Michael’s – Riverdale, UT – Fujifilm X100F


Samick Guitar – Bountiful, UT – Fujifilm X100F


LDS Temple – SLC, UT – Fujifilm X100F


Salt Lake Towers – SLC, UT – Fujifilm X100F


Temple Gate – SLC, UT – Fujifilm X100F


Church Fountain – SLC, UT – Fujifilm X100F


Little Church In The City – SLC, UT – Fujifilm X100F


Evening In Temple Square – Salt Lake City, UT – Fujifilm X100F

See also:
My Fujifilm X100F Classic Chrome Film Simulation Recipe
My Fujifilm X100F Vintage Kodachrome Film Simulation Recipe
My Fujifilm X100F Velvia Film Simulation Recipe
My Fujifilm X100F Astia Film Simulation Recipe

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Placing An Attachment Ring On A Fujifilm X100F 

Fujifilm X100F with attachment ring and lens hood.

Should you wish to use filters or a lens hood with your Fujifilm X100F, you must first buy an attachment ring. Fujifilm sells an attachment ring (with a lens hood) for $70, which is ridiculous, but you can find generic brands for much less. I paid less than $10 for mine.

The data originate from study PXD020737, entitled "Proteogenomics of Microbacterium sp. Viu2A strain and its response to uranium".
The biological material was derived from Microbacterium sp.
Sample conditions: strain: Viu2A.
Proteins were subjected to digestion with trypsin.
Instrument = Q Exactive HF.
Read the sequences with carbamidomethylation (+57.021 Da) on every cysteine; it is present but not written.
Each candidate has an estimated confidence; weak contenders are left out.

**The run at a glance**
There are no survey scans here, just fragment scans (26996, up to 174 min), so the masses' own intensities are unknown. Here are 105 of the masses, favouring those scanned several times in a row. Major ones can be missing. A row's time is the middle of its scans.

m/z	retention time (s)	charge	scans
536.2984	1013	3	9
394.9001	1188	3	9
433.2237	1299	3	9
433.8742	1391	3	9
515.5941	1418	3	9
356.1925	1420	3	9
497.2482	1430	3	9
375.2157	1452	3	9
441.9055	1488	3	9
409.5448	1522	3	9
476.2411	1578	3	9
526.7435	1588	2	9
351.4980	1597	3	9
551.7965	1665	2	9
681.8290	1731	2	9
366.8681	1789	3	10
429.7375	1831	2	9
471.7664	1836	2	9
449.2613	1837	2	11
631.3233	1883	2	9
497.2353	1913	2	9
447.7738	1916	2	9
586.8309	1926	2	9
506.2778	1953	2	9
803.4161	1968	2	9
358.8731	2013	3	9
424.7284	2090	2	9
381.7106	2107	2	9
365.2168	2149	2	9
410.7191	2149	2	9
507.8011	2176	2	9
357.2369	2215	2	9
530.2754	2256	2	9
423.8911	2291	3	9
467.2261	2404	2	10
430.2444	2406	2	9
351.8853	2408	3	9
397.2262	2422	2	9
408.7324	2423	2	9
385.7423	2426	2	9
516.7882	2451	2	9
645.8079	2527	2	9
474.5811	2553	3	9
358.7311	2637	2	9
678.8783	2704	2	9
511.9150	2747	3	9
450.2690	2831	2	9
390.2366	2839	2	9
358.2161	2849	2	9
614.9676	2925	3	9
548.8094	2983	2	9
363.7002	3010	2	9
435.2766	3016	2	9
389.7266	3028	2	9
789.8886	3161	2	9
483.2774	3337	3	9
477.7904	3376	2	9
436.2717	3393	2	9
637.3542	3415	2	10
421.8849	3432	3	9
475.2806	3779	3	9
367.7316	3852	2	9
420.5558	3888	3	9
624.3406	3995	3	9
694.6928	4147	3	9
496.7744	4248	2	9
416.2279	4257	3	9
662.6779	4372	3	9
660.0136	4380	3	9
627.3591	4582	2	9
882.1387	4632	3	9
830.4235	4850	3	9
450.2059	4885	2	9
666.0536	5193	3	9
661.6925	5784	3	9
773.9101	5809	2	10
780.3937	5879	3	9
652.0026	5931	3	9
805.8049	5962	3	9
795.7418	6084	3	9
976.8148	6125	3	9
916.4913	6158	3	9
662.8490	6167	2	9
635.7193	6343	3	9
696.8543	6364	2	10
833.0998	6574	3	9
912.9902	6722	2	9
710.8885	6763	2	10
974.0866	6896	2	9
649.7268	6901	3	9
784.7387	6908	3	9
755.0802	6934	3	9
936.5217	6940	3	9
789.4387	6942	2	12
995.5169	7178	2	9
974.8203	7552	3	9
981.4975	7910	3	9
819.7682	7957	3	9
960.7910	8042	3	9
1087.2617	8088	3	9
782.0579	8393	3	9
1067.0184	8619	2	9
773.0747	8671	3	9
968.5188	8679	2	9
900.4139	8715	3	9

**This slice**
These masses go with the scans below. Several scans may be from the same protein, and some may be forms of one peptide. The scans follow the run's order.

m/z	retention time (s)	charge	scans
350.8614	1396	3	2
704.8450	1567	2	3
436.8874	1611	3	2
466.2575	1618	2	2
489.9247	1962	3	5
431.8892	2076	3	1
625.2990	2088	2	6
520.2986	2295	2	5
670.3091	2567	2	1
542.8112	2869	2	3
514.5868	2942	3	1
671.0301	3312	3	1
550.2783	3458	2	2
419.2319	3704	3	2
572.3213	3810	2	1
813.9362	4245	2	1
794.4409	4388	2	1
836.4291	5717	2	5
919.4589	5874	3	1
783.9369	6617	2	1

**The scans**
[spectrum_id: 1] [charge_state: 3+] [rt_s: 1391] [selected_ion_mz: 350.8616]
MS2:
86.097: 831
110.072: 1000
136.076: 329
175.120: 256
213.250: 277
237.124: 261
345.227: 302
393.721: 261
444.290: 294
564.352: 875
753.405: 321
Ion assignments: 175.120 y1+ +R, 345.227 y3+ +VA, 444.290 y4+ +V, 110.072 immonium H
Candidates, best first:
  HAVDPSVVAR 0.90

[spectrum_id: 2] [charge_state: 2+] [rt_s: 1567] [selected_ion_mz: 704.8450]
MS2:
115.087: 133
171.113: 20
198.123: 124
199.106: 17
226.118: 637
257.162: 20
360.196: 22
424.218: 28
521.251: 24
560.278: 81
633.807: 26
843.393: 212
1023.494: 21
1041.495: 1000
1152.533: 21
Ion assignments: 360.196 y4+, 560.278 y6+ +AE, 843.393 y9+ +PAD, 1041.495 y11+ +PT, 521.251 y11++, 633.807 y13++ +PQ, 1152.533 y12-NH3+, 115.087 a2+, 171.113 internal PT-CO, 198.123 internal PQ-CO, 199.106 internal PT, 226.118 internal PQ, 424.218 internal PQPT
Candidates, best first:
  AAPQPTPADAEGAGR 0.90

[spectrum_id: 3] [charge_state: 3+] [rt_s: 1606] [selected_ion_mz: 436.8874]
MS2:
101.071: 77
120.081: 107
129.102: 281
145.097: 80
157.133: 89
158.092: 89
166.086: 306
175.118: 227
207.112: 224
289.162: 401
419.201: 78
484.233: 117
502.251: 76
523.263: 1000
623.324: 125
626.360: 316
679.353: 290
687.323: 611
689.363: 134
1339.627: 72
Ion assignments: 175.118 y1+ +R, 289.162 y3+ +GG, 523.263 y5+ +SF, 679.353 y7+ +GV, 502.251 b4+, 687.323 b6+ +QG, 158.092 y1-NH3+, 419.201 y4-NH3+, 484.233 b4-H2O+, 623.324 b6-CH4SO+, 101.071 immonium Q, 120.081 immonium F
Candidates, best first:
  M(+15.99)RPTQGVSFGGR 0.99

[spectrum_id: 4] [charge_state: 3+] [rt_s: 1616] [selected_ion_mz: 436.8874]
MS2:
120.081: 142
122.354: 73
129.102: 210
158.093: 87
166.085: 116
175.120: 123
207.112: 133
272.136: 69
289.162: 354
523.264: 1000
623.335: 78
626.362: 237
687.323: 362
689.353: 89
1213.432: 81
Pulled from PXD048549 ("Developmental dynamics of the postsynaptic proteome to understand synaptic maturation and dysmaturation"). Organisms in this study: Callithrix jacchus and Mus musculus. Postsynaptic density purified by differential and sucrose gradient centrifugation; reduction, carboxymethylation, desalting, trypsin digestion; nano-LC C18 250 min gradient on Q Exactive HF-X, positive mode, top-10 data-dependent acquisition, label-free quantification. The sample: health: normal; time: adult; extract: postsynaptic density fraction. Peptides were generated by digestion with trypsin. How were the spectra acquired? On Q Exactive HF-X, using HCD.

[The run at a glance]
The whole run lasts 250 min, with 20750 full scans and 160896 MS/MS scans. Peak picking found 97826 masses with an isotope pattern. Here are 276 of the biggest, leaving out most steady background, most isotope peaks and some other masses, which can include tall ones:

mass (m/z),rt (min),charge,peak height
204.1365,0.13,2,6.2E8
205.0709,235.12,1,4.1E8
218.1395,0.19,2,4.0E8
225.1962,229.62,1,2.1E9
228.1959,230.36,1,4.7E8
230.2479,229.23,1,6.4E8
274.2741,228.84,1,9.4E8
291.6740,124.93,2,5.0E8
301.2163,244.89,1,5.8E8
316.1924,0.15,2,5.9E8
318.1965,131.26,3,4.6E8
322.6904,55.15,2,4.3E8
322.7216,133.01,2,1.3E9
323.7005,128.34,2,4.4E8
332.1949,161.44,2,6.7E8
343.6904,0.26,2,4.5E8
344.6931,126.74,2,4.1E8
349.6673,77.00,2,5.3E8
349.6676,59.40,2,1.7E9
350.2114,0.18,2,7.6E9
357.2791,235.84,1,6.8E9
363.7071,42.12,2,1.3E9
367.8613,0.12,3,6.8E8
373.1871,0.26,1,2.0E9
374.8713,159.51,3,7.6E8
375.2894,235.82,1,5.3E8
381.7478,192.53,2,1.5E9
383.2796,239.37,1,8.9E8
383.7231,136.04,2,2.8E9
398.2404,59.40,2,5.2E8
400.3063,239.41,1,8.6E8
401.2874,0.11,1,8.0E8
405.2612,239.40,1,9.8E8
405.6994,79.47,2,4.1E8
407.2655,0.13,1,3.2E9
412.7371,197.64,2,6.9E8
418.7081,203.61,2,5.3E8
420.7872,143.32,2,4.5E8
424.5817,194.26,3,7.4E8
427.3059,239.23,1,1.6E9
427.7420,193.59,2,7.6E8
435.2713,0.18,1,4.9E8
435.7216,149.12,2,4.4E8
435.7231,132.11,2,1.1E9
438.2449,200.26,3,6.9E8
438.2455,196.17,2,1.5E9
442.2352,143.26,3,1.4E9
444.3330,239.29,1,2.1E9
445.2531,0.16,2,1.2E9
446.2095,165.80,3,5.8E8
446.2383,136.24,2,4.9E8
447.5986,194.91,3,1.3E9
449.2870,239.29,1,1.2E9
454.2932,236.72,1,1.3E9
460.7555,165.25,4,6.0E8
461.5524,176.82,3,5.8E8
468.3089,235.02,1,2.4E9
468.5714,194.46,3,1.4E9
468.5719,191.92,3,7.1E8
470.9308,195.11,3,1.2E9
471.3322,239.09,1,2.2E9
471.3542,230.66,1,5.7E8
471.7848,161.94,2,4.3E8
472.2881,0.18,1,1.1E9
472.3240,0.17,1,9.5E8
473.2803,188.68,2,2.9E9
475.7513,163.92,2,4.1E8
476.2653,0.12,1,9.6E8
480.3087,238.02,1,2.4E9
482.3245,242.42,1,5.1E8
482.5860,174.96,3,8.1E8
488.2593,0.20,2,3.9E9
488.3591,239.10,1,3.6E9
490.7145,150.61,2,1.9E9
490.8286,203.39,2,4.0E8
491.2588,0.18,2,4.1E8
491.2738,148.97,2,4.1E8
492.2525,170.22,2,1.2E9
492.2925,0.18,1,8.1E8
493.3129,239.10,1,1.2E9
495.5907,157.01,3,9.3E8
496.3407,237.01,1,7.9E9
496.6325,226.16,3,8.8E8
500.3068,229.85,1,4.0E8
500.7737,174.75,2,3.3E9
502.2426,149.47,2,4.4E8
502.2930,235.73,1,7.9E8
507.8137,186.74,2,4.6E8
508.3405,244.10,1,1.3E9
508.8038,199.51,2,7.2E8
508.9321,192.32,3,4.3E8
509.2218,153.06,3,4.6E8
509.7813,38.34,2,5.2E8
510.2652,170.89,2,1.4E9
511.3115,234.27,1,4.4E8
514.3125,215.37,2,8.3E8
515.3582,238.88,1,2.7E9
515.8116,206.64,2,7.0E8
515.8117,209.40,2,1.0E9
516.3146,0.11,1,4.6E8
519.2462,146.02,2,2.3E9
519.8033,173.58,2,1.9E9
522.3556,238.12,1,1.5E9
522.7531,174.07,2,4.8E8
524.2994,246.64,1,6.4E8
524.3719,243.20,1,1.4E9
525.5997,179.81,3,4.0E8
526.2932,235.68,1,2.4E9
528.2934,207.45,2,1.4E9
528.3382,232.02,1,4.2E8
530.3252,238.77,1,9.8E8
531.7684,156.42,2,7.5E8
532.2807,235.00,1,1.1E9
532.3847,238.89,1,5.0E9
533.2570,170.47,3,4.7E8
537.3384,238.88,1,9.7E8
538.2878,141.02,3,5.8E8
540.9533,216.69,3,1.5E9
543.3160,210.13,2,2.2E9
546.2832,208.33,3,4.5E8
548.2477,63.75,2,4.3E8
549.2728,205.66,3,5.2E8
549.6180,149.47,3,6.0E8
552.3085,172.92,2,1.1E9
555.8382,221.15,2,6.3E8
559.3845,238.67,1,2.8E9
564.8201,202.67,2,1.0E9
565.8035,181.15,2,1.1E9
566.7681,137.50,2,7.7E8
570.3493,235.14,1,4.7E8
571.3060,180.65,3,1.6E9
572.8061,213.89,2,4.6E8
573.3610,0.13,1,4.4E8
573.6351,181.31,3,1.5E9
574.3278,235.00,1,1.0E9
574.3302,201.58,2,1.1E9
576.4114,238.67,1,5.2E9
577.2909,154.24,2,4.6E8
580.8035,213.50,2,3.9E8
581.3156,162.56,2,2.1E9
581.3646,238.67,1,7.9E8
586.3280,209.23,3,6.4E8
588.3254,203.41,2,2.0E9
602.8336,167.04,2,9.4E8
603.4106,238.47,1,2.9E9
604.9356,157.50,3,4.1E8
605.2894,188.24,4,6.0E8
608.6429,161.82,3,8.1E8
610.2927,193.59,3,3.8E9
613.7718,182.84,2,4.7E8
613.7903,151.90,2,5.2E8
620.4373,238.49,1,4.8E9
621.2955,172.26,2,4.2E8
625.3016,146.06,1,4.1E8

The attachment ring arrived in the mail yesterday, and it wasn’t immediately obvious how it connects to the camera. I thought I might have ordered the wrong product. So I researched the web to figure it out.

What I didn’t realize is there is a ring that is screwed around the lens on the X100F, which must first be removed. It’s located between the focus ring and the front of the lens. You wouldn’t know that it can twist off by looking at it, and it’s tightly on, but with a little muscle power it will turn counter-clockwise. Again, look for a ring that circles the far end of the lens, immediately after the focus ring, and rotate it off.

Can you spot the ring on the lens that must be removed?